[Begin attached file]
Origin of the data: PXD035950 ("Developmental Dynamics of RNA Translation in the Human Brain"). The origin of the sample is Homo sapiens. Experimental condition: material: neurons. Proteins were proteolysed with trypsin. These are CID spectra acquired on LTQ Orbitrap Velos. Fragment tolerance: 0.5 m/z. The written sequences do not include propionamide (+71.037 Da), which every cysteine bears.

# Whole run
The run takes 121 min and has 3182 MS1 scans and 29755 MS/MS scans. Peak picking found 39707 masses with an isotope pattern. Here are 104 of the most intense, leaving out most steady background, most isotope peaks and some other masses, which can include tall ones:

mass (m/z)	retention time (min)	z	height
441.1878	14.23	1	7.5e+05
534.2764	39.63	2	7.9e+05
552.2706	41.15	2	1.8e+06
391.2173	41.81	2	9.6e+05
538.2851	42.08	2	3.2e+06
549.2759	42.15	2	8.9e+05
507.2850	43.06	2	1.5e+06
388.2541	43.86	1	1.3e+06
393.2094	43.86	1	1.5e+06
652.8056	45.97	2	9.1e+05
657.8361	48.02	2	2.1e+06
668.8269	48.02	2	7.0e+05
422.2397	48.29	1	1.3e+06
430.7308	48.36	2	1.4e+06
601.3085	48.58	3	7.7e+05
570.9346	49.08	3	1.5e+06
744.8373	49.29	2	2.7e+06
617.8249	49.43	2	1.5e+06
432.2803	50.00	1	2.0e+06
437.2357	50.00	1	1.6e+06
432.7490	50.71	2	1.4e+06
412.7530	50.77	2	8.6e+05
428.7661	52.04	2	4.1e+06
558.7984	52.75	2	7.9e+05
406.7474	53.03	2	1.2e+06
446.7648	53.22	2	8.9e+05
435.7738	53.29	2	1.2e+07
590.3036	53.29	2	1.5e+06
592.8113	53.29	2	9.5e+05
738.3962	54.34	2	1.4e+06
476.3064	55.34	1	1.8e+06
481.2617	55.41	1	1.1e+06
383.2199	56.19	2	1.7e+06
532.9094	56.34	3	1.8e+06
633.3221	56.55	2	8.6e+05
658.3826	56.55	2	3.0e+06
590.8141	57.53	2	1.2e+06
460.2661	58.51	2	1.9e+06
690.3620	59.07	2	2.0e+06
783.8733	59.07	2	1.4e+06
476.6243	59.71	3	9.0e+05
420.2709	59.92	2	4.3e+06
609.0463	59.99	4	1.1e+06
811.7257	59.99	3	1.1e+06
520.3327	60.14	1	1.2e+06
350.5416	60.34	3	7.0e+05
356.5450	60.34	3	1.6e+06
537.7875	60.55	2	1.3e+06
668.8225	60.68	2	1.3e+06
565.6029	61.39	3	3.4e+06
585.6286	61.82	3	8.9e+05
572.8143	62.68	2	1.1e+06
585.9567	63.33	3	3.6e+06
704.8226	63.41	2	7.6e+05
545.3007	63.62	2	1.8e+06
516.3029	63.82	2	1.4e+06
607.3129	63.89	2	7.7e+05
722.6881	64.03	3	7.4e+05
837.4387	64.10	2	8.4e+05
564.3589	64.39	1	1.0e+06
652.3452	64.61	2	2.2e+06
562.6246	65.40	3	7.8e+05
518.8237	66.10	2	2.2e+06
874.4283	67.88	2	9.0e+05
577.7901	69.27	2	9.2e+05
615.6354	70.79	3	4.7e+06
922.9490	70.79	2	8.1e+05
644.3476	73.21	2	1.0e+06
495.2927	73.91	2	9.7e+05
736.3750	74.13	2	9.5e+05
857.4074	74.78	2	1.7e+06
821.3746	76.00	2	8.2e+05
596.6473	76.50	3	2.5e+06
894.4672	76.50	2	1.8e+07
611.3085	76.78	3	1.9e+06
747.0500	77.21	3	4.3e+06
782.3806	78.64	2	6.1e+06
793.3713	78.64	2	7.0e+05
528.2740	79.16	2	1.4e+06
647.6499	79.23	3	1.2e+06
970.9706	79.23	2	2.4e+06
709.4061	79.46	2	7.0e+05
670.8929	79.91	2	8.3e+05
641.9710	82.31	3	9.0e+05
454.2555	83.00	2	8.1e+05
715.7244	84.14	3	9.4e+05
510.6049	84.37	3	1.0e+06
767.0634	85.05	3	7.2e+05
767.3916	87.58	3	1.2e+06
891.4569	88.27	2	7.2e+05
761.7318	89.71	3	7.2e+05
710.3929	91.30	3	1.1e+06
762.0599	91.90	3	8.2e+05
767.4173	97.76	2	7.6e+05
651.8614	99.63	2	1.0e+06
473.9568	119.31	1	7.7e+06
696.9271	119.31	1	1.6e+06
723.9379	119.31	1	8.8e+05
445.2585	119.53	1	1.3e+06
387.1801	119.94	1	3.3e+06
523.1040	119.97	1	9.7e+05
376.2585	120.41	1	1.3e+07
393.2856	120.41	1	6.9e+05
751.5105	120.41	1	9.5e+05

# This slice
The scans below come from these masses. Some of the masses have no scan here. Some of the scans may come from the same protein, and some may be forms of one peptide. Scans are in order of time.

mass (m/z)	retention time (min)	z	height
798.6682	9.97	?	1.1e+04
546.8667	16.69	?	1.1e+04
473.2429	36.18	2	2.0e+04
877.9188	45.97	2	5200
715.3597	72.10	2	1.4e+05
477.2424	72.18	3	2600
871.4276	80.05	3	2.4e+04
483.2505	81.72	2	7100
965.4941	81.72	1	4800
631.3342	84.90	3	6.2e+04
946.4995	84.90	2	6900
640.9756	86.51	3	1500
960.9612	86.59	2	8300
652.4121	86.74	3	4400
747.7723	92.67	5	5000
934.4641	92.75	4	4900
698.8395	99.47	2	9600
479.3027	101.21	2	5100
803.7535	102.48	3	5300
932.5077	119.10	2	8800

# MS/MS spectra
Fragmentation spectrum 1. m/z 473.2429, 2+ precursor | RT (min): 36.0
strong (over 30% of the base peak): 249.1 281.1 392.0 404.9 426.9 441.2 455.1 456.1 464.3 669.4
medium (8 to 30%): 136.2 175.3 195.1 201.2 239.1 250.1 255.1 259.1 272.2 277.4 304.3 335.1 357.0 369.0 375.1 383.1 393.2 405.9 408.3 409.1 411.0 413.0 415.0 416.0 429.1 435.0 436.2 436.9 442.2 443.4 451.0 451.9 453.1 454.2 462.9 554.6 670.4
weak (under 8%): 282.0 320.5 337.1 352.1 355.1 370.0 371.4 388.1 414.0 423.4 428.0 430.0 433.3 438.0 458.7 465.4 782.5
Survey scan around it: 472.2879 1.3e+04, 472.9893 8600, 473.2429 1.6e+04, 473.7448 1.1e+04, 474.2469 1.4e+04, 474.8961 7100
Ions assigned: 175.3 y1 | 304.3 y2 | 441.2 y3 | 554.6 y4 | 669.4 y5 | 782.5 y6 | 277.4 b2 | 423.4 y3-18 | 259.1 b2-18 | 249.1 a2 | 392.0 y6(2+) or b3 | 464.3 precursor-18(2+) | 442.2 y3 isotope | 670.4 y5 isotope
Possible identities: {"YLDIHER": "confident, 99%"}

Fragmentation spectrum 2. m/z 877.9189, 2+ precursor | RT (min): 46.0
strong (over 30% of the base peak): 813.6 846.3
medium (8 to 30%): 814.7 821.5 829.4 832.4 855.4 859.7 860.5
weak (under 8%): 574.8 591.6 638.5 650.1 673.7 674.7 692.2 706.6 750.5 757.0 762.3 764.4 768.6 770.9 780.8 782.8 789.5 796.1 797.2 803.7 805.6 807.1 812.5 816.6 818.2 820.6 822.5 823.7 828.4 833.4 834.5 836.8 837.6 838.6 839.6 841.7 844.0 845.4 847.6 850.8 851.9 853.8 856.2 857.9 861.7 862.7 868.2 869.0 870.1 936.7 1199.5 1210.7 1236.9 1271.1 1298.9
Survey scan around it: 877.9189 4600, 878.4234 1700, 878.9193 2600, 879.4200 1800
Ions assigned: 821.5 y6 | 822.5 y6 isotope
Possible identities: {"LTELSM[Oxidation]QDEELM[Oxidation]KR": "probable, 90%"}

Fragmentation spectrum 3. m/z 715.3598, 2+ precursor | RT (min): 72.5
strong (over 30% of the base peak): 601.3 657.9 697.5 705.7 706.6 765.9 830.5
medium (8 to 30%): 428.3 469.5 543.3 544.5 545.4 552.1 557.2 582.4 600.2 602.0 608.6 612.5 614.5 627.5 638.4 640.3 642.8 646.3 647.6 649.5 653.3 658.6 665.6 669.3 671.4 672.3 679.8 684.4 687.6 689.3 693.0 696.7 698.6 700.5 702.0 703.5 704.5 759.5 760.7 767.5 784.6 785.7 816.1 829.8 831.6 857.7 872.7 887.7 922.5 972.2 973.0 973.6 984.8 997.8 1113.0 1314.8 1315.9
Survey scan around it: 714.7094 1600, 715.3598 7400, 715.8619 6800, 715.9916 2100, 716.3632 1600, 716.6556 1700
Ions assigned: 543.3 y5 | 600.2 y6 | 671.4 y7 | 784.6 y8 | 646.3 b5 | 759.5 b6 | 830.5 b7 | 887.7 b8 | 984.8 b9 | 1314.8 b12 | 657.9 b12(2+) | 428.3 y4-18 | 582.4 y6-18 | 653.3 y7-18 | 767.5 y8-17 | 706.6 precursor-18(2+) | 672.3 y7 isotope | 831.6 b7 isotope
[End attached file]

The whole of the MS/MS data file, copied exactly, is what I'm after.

Origin of the data: PXD035950 ("Developmental Dynamics of RNA Translation in the Human Brain"). The origin of the sample is Homo sapiens. Experimental condition: material: neurons. Proteins were proteolysed with trypsin. These are CID spectra acquired on LTQ Orbitrap Velos. Fragment tolerance: 0.5 m/z. The written sequences do not include propionamide (+71.037 Da), which every cysteine bears.

# Whole run
The run takes 121 min and has 3182 MS1 scans and 29755 MS/MS scans. Peak picking found 39707 masses with an isotope pattern. Here are 104 of the most intense, leaving out most steady background, most isotope peaks and some other masses, which can include tall ones:

mass (m/z)	retention time (min)	z	height
441.1878	14.23	1	7.5e+05
534.2764	39.63	2	7.9e+05
552.2706	41.15	2	1.8e+06
391.2173	41.81	2	9.6e+05
538.2851	42.08	2	3.2e+06
549.2759	42.15	2	8.9e+05
507.2850	43.06	2	1.5e+06
388.2541	43.86	1	1.3e+06
393.2094	43.86	1	1.5e+06
652.8056	45.97	2	9.1e+05
657.8361	48.02	2	2.1e+06
668.8269	48.02	2	7.0e+05
422.2397	48.29	1	1.3e+06
430.7308	48.36	2	1.4e+06
601.3085	48.58	3	7.7e+05
570.9346	49.08	3	1.5e+06
744.8373	49.29	2	2.7e+06
617.8249	49.43	2	1.5e+06
432.2803	50.00	1	2.0e+06
437.2357	50.00	1	1.6e+06
432.7490	50.71	2	1.4e+06
412.7530	50.77	2	8.6e+05
428.7661	52.04	2	4.1e+06
558.7984	52.75	2	7.9e+05
406.7474	53.03	2	1.2e+06
446.7648	53.22	2	8.9e+05
435.7738	53.29	2	1.2e+07
590.3036	53.29	2	1.5e+06
592.8113	53.29	2	9.5e+05
738.3962	54.34	2	1.4e+06
476.3064	55.34	1	1.8e+06
481.2617	55.41	1	1.1e+06
383.2199	56.19	2	1.7e+06
532.9094	56.34	3	1.8e+06
633.3221	56.55	2	8.6e+05
658.3826	56.55	2	3.0e+06
590.8141	57.53	2	1.2e+06
460.2661	58.51	2	1.9e+06
690.3620	59.07	2	2.0e+06
783.8733	59.07	2	1.4e+06
476.6243	59.71	3	9.0e+05
420.2709	59.92	2	4.3e+06
609.0463	59.99	4	1.1e+06
811.7257	59.99	3	1.1e+06
520.3327	60.14	1	1.2e+06
350.5416	60.34	3	7.0e+05
356.5450	60.34	3	1.6e+06
537.7875	60.55	2	1.3e+06
668.8225	60.68	2	1.3e+06
565.6029	61.39	3	3.4e+06
585.6286	61.82	3	8.9e+05
572.8143	62.68	2	1.1e+06
585.9567	63.33	3	3.6e+06
704.8226	63.41	2	7.6e+05
545.3007	63.62	2	1.8e+06
516.3029	63.82	2	1.4e+06
607.3129	63.89	2	7.7e+05
722.6881	64.03	3	7.4e+05
837.4387	64.10	2	8.4e+05
564.3589	64.39	1	1.0e+06
652.3452	64.61	2	2.2e+06
562.6246	65.40	3	7.8e+05
518.8237	66.10	2	2.2e+06
874.4283	67.88	2	9.0e+05
577.7901	69.27	2	9.2e+05
615.6354	70.79	3	4.7e+06
922.9490	70.79	2	8.1e+05
644.3476	73.21	2	1.0e+06
495.2927	73.91	2	9.7e+05
736.3750	74.13	2	9.5e+05
857.4074	74.78	2	1.7e+06
821.3746	76.00	2	8.2e+05
596.6473	76.50	3	2.5e+06
894.4672	76.50	2	1.8e+07
611.3085	76.78	3	1.9e+06
747.0500	77.21	3	4.3e+06
782.3806	78.64	2	6.1e+06
793.3713	78.64	2	7.0e+05
528.2740	79.16	2	1.4e+06
647.6499	79.23	3	1.2e+06
970.9706	79.23	2	2.4e+06
709.4061	79.46	2	7.0e+05
670.8929	79.91	2	8.3e+05
641.9710	82.31	3	9.0e+05
454.2555	83.00	2	8.1e+05
715.7244	84.14	3	9.4e+05
510.6049	84.37	3	1.0e+06
767.0634	85.05	3	7.2e+05
767.3916	87.58	3	1.2e+06
891.4569	88.27	2	7.2e+05
761.7318	89.71	3	7.2e+05
710.3929	91.30	3	1.1e+06
762.0599	91.90	3	8.2e+05
767.4173	97.76	2	7.6e+05
651.8614	99.63	2	1.0e+06
473.9568	119.31	1	7.7e+06
696.9271	119.31	1	1.6e+06
723.9379	119.31	1	8.8e+05
445.2585	119.53	1	1.3e+06
387.1801	119.94	1	3.3e+06
523.1040	119.97	1	9.7e+05
376.2585	120.41	1	1.3e+07
393.2856	120.41	1	6.9e+05
751.5105	120.41	1	9.5e+05

# This slice
The scans below come from these masses. Some of the masses have no scan here. Some of the scans may come from the same protein, and some may be forms of one peptide. Scans are in order of time.

mass (m/z)	retention time (min)	z	height
798.6682	9.97	?	1.1e+04
546.8667	16.69	?	1.1e+04
473.2429	36.18	2	2.0e+04
877.9188	45.97	2	5200
715.3597	72.10	2	1.4e+05
477.2424	72.18	3	2600
871.4276	80.05	3	2.4e+04
483.2505	81.72	2	7100
965.4941	81.72	1	4800
631.3342	84.90	3	6.2e+04
946.4995	84.90	2	6900
640.9756	86.51	3	1500
960.9612	86.59	2	8300
652.4121	86.74	3	4400
747.7723	92.67	5	5000
934.4641	92.75	4	4900
698.8395	99.47	2	9600
479.3027	101.21	2	5100
803.7535	102.48	3	5300
932.5077	119.10	2	8800

# MS/MS spectra
Fragmentation spectrum 1. m/z 473.2429, 2+ precursor | RT (min): 36.0
strong (over 30% of the base peak): 249.1 281.1 392.0 404.9 426.9 441.2 455.1 456.1 464.3 669.4
medium (8 to 30%): 136.2 175.3 195.1 201.2 239.1 250.1 255.1 259.1 272.2 277.4 304.3 335.1 357.0 369.0 375.1 383.1 393.2 405.9 408.3 409.1 411.0 413.0 415.0 416.0 429.1 435.0 436.2 436.9 442.2 443.4 451.0 451.9 453.1 454.2 462.9 554.6 670.4
weak (under 8%): 282.0 320.5 337.1 352.1 355.1 370.0 371.4 388.1 414.0 423.4 428.0 430.0 433.3 438.0 458.7 465.4 782.5
Survey scan around it: 472.2879 1.3e+04, 472.9893 8600, 473.2429 1.6e+04, 473.7448 1.1e+04, 474.2469 1.4e+04, 474.8961 7100
Ions assigned: 175.3 y1 | 304.3 y2 | 441.2 y3 | 554.6 y4 | 669.4 y5 | 782.5 y6 | 277.4 b2 | 423.4 y3-18 | 259.1 b2-18 | 249.1 a2 | 392.0 y6(2+) or b3 | 464.3 precursor-18(2+) | 442.2 y3 isotope | 670.4 y5 isotope
Possible identities: {"YLDIHER": "confident, 99%"}

Fragmentation spectrum 2. m/z 877.9189, 2+ precursor | RT (min): 46.0
strong (over 30% of the base peak): 813.6 846.3
medium (8 to 30%): 814.7 821.5 829.4 832.4 855.4 859.7 860.5
weak (under 8%): 574.8 591.6 638.5 650.1 673.7 674.7 692.2 706.6 750.5 757.0 762.3 764.4 768.6 770.9 780.8 782.8 789.5 796.1 797.2 803.7 805.6 807.1 812.5 816.6 818.2 820.6 822.5 823.7 828.4 833.4 834.5 836.8 837.6 838.6 839.6 841.7 844.0 845.4 847.6 850.8 851.9 853.8 856.2 857.9 861.7 862.7 868.2 869.0 870.1 936.7 1199.5 1210.7 1236.9 1271.1 1298.9
Survey scan around it: 877.9189 4600, 878.4234 1700, 878.9193 2600, 879.4200 1800
Ions assigned: 821.5 y6 | 822.5 y6 isotope
Possible identities: {"LTELSM[Oxidation]QDEELM[Oxidation]KR": "probable, 90%"}

Fragmentation spectrum 3. m/z 715.3598, 2+ precursor | RT (min): 72.5
strong (over 30% of the base peak): 601.3 657.9 697.5 705.7 706.6 765.9 830.5
medium (8 to 30%): 428.3 469.5 543.3 544.5 545.4 552.1 557.2 582.4 600.2 602.0 608.6 612.5 614.5 627.5 638.4 640.3 642.8 646.3 647.6 649.5 653.3 658.6 665.6 669.3 671.4 672.3 679.8 684.4 687.6 689.3 693.0 696.7 698.6 700.5 702.0 703.5 704.5 759.5 760.7 767.5 784.6 785.7 816.1 829.8 831.6 857.7 872.7 887.7 922.5 972.2 973.0 973.6 984.8 997.8 1113.0 1314.8 1315.9
Survey scan around it: 714.7094 1600, 715.3598 7400, 715.8619 6800, 715.9916 2100, 716.3632 1600, 716.6556 1700
Ions assigned: 543.3 y5 | 600.2 y6 | 671.4 y7 | 784.6 y8 | 646.3 b5 | 759.5 b6 | 830.5 b7 | 887.7 b8 | 984.8 b9 | 1314.8 b12 | 657.9 b12(2+) | 428.3 y4-18 | 582.4 y6-18 | 653.3 y7-18 | 767.5 y8-17 | 706.6 precursor-18(2+) | 672.3 y7 isotope | 831.6 b7 isotope